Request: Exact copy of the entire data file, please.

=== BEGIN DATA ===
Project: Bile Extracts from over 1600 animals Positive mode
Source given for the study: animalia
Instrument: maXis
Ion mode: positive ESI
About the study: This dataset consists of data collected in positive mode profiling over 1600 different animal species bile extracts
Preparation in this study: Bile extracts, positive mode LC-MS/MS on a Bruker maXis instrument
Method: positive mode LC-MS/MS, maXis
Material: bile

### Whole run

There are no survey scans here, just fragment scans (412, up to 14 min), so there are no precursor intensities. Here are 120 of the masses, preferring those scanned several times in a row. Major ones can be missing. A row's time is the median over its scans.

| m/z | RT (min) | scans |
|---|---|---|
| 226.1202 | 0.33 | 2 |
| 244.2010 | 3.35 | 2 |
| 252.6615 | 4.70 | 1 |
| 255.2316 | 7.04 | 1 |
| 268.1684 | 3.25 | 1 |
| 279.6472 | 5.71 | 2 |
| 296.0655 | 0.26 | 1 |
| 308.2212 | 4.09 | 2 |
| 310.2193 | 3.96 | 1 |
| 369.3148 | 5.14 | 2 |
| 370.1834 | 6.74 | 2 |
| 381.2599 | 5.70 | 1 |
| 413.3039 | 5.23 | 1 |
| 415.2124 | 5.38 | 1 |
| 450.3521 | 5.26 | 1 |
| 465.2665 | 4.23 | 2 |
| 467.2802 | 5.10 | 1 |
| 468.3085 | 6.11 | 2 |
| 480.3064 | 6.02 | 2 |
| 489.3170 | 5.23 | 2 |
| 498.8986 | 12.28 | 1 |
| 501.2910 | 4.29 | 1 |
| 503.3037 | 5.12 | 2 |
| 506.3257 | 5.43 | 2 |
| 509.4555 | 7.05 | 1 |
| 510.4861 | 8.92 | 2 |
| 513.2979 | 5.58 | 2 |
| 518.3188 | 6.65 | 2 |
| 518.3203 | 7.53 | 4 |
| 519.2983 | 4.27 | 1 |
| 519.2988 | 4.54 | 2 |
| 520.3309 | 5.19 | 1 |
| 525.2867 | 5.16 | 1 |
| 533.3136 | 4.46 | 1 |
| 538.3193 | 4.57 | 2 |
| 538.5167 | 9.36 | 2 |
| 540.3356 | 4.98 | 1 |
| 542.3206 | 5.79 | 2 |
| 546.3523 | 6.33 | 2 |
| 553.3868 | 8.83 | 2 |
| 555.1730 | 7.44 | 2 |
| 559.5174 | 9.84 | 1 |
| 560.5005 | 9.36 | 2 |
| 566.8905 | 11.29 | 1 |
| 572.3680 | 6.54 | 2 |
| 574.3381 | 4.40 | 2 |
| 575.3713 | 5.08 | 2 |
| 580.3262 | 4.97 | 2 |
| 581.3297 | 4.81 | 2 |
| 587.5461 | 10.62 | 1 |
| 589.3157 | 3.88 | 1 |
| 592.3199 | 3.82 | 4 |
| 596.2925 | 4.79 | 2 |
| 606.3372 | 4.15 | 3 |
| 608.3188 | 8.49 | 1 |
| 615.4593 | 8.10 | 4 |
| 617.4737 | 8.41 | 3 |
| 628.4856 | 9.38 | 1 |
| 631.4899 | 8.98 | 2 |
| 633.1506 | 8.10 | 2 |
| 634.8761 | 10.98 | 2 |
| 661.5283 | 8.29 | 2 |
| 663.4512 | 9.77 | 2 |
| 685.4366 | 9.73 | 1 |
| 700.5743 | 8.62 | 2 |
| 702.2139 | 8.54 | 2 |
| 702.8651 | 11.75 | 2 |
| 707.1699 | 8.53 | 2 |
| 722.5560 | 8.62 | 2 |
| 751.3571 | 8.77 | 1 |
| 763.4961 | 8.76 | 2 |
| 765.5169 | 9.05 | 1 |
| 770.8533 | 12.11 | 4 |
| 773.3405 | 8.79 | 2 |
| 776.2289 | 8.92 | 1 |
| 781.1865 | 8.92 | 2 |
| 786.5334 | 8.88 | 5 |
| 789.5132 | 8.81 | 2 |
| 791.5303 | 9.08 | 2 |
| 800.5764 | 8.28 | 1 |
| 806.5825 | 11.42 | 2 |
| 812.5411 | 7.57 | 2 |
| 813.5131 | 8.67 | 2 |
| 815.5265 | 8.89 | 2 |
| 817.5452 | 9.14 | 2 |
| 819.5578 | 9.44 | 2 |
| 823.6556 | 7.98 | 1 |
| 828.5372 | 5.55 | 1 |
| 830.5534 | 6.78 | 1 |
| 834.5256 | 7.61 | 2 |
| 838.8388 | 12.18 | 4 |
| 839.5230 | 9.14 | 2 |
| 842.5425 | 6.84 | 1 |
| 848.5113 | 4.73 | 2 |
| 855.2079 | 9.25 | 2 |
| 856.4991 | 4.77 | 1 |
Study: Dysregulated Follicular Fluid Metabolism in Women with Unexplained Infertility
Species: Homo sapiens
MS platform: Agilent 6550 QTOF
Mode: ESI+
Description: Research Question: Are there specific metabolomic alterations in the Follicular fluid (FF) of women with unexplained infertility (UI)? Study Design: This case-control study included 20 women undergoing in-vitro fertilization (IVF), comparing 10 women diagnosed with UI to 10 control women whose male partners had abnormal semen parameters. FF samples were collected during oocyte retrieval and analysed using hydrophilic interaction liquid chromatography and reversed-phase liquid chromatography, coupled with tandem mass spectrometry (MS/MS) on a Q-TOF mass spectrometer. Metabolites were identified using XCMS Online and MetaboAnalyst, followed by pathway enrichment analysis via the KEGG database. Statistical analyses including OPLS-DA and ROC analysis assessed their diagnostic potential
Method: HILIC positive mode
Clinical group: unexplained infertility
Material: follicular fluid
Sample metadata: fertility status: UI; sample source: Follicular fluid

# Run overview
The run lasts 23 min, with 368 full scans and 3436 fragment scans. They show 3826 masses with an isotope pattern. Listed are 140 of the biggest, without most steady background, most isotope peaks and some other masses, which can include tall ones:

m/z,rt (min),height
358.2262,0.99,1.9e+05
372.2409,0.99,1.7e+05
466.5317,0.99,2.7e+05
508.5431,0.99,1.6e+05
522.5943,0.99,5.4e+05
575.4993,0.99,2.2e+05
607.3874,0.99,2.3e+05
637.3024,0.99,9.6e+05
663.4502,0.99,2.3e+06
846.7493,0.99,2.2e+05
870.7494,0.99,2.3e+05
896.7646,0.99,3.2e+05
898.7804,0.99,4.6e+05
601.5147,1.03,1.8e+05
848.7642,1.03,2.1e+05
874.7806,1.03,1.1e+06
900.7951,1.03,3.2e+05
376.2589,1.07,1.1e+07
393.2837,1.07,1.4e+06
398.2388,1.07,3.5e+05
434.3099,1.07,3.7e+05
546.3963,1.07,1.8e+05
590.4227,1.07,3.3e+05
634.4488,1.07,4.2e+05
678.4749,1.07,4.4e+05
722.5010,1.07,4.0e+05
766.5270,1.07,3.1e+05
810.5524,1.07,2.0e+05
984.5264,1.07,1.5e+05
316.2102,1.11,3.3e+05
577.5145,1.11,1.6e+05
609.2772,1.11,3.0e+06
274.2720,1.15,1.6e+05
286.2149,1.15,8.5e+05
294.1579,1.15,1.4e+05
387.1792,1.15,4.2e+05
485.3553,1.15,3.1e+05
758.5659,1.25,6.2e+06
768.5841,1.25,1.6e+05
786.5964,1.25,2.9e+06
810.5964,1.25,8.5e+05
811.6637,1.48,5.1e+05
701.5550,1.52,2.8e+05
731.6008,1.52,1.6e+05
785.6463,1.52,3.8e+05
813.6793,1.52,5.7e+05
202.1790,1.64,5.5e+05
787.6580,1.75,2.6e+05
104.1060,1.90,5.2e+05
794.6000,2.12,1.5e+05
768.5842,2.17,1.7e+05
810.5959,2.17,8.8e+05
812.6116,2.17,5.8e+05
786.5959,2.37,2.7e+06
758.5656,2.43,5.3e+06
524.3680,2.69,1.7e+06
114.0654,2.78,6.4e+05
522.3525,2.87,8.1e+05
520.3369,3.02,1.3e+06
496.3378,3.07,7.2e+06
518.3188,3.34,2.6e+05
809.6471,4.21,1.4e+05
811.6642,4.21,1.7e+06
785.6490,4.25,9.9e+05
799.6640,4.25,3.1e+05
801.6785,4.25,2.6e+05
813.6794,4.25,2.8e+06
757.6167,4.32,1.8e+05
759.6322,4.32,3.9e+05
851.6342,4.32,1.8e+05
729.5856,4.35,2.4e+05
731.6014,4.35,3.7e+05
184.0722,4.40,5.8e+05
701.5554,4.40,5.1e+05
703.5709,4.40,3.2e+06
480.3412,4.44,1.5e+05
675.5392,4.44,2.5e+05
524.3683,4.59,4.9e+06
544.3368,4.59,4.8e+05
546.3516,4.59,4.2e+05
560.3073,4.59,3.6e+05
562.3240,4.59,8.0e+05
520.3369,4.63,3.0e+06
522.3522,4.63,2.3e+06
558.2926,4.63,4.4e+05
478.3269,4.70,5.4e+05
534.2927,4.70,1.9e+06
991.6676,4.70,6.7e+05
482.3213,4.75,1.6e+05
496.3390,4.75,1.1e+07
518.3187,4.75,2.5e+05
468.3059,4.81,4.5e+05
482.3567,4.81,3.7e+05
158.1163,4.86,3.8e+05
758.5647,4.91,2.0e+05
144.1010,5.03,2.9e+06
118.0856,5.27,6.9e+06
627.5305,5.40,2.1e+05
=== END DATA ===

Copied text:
Project: Bile Extracts from over 1600 animals Positive mode
Source given for the study: animalia
Instrument: maXis
Ion mode: positive ESI
About the study: This dataset consists of data collected in positive mode profiling over 1600 different animal species bile extracts
Preparation in this study: Bile extracts, positive mode LC-MS/MS on a Bruker maXis instrument
Method: positive mode LC-MS/MS, maXis
Material: bile

### Whole run

There are no survey scans here, just fragment scans (412, up to 14 min), so there are no precursor intensities. Here are 120 of the masses, preferring those scanned several times in a row. Major ones can be missing. A row's time is the median over its scans.

| m/z | RT (min) | scans |
|---|---|---|
| 226.1202 | 0.33 | 2 |
| 244.2010 | 3.35 | 2 |
| 252.6615 | 4.70 | 1 |
| 255.2316 | 7.04 | 1 |
| 268.1684 | 3.25 | 1 |
| 279.6472 | 5.71 | 2 |
| 296.0655 | 0.26 | 1 |
| 308.2212 | 4.09 | 2 |
| 310.2193 | 3.96 | 1 |
| 369.3148 | 5.14 | 2 |
| 370.1834 | 6.74 | 2 |
| 381.2599 | 5.70 | 1 |
| 413.3039 | 5.23 | 1 |
| 415.2124 | 5.38 | 1 |
| 450.3521 | 5.26 | 1 |
| 465.2665 | 4.23 | 2 |
| 467.2802 | 5.10 | 1 |
| 468.3085 | 6.11 | 2 |
| 480.3064 | 6.02 | 2 |
| 489.3170 | 5.23 | 2 |
| 498.8986 | 12.28 | 1 |
| 501.2910 | 4.29 | 1 |
| 503.3037 | 5.12 | 2 |
| 506.3257 | 5.43 | 2 |
| 509.4555 | 7.05 | 1 |
| 510.4861 | 8.92 | 2 |
| 513.2979 | 5.58 | 2 |
| 518.3188 | 6.65 | 2 |
| 518.3203 | 7.53 | 4 |
| 519.2983 | 4.27 | 1 |
| 519.2988 | 4.54 | 2 |
| 520.3309 | 5.19 | 1 |
| 525.2867 | 5.16 | 1 |
| 533.3136 | 4.46 | 1 |
| 538.3193 | 4.57 | 2 |
| 538.5167 | 9.36 | 2 |
| 540.3356 | 4.98 | 1 |
| 542.3206 | 5.79 | 2 |
| 546.3523 | 6.33 | 2 |
| 553.3868 | 8.83 | 2 |
| 555.1730 | 7.44 | 2 |
| 559.5174 | 9.84 | 1 |
| 560.5005 | 9.36 | 2 |
| 566.8905 | 11.29 | 1 |
| 572.3680 | 6.54 | 2 |
| 574.3381 | 4.40 | 2 |
| 575.3713 | 5.08 | 2 |
| 580.3262 | 4.97 | 2 |
| 581.3297 | 4.81 | 2 |
| 587.5461 | 10.62 | 1 |
| 589.3157 | 3.88 | 1 |
| 592.3199 | 3.82 | 4 |
| 596.2925 | 4.79 | 2 |
| 606.3372 | 4.15 | 3 |
| 608.3188 | 8.49 | 1 |
| 615.4593 | 8.10 | 4 |
| 617.4737 | 8.41 | 3 |
| 628.4856 | 9.38 | 1 |
| 631.4899 | 8.98 | 2 |
| 633.1506 | 8.10 | 2 |
| 634.8761 | 10.98 | 2 |
| 661.5283 | 8.29 | 2 |
| 663.4512 | 9.77 | 2 |
| 685.4366 | 9.73 | 1 |
| 700.5743 | 8.62 | 2 |
| 702.2139 | 8.54 | 2 |
| 702.8651 | 11.75 | 2 |
| 707.1699 | 8.53 | 2 |
| 722.5560 | 8.62 | 2 |
| 751.3571 | 8.77 | 1 |
| 763.4961 | 8.76 | 2 |
| 765.5169 | 9.05 | 1 |
| 770.8533 | 12.11 | 4 |
| 773.3405 | 8.79 | 2 |
| 776.2289 | 8.92 | 1 |
| 781.1865 | 8.92 | 2 |
| 786.5334 | 8.88 | 5 |
| 789.5132 | 8.81 | 2 |
| 791.5303 | 9.08 | 2 |
| 800.5764 | 8.28 | 1 |
| 806.5825 | 11.42 | 2 |
| 812.5411 | 7.57 | 2 |
| 813.5131 | 8.67 | 2 |
| 815.5265 | 8.89 | 2 |
| 817.5452 | 9.14 | 2 |
| 819.5578 | 9.44 | 2 |
| 823.6556 | 7.98 | 1 |
| 828.5372 | 5.55 | 1 |
| 830.5534 | 6.78 | 1 |
| 834.5256 | 7.61 | 2 |
| 838.8388 | 12.18 | 4 |
| 839.5230 | 9.14 | 2 |
| 842.5425 | 6.84 | 1 |
| 848.5113 | 4.73 | 2 |
| 855.2079 | 9.25 | 2 |
| 856.4991 | 4.77 | 1 |
Study: Dysregulated Follicular Fluid Metabolism in Women with Unexplained Infertility
Species: Homo sapiens
MS platform: Agilent 6550 QTOF
Mode: ESI+
Description: Research Question: Are there specific metabolomic alterations in the Follicular fluid (FF) of women with unexplained infertility (UI)? Study Design: This case-control study included 20 women undergoing in-vitro fertilization (IVF), comparing 10 women diagnosed with UI to 10 control women whose male partners had abnormal semen parameters. FF samples were collected during oocyte retrieval and analysed using hydrophilic interaction liquid chromatography and reversed-phase liquid chromatography, coupled with tandem mass spectrometry (MS/MS) on a Q-TOF mass spectrometer. Metabolites were identified using XCMS Online and MetaboAnalyst, followed by pathway enrichment analysis via the KEGG database. Statistical analyses including OPLS-DA and ROC analysis assessed their diagnostic potential
Method: HILIC positive mode
Clinical group: unexplained infertility
Material: follicular fluid
Sample metadata: fertility status: UI; sample source: Follicular fluid

# Run overview
The run lasts 23 min, with 368 full scans and 3436 fragment scans. They show 3826 masses with an isotope pattern. Listed are 140 of the biggest, without most steady background, most isotope peaks and some other masses, which can include tall ones:

m/z,rt (min),height
358.2262,0.99,1.9e+05
372.2409,0.99,1.7e+05
466.5317,0.99,2.7e+05
508.5431,0.99,1.6e+05
522.5943,0.99,5.4e+05
575.4993,0.99,2.2e+05
607.3874,0.99,2.3e+05
637.3024,0.99,9.6e+05
663.4502,0.99,2.3e+06
846.7493,0.99,2.2e+05
870.7494,0.99,2.3e+05
896.7646,0.99,3.2e+05
898.7804,0.99,4.6e+05
601.5147,1.03,1.8e+05
848.7642,1.03,2.1e+05
874.7806,1.03,1.1e+06
900.7951,1.03,3.2e+05
376.2589,1.07,1.1e+07
393.2837,1.07,1.4e+06
398.2388,1.07,3.5e+05
434.3099,1.07,3.7e+05
546.3963,1.07,1.8e+05
590.4227,1.07,3.3e+05
634.4488,1.07,4.2e+05
678.4749,1.07,4.4e+05
722.5010,1.07,4.0e+05
766.5270,1.07,3.1e+05
810.5524,1.07,2.0e+05
984.5264,1.07,1.5e+05
316.2102,1.11,3.3e+05
577.5145,1.11,1.6e+05
609.2772,1.11,3.0e+06
274.2720,1.15,1.6e+05
286.2149,1.15,8.5e+05
294.1579,1.15,1.4e+05
387.1792,1.15,4.2e+05
485.3553,1.15,3.1e+05
758.5659,1.25,6.2e+06
768.5841,1.25,1.6e+05
786.5964,1.25,2.9e+06
810.5964,1.25,8.5e+05
811.6637,1.48,5.1e+05
701.5550,1.52,2.8e+05
731.6008,1.52,1.6e+05
785.6463,1.52,3.8e+05
813.6793,1.52,5.7e+05
202.1790,1.64,5.5e+05
787.6580,1.75,2.6e+05
104.1060,1.90,5.2e+05
794.6000,2.12,1.5e+05
768.5842,2.17,1.7e+05
810.5959,2.17,8.8e+05
812.6116,2.17,5.8e+05
786.5959,2.37,2.7e+06
758.5656,2.43,5.3e+06
524.3680,2.69,1.7e+06
114.0654,2.78,6.4e+05
522.3525,2.87,8.1e+05
520.3369,3.02,1.3e+06
496.3378,3.07,7.2e+06
518.3188,3.34,2.6e+05
809.6471,4.21,1.4e+05
811.6642,4.21,1.7e+06
785.6490,4.25,9.9e+05
799.6640,4.25,3.1e+05
801.6785,4.25,2.6e+05
813.6794,4.25,2.8e+06
757.6167,4.32,1.8e+05
759.6322,4.32,3.9e+05
851.6342,4.32,1.8e+05
729.5856,4.35,2.4e+05
731.6014,4.35,3.7e+05
184.0722,4.40,5.8e+05
701.5554,4.40,5.1e+05
703.5709,4.40,3.2e+06
480.3412,4.44,1.5e+05
675.5392,4.44,2.5e+05
524.3683,4.59,4.9e+06
544.3368,4.59,4.8e+05
546.3516,4.59,4.2e+05
560.3073,4.59,3.6e+05
562.3240,4.59,8.0e+05
520.3369,4.63,3.0e+06
522.3522,4.63,2.3e+06
558.2926,4.63,4.4e+05
478.3269,4.70,5.4e+05
534.2927,4.70,1.9e+06
991.6676,4.70,6.7e+05
482.3213,4.75,1.6e+05
496.3390,4.75,1.1e+07
518.3187,4.75,2.5e+05
468.3059,4.81,4.5e+05
482.3567,4.81,3.7e+05
158.1163,4.86,3.8e+05
758.5647,4.91,2.0e+05
144.1010,5.03,2.9e+06
118.0856,5.27,6.9e+06
627.5305,5.40,2.1e+05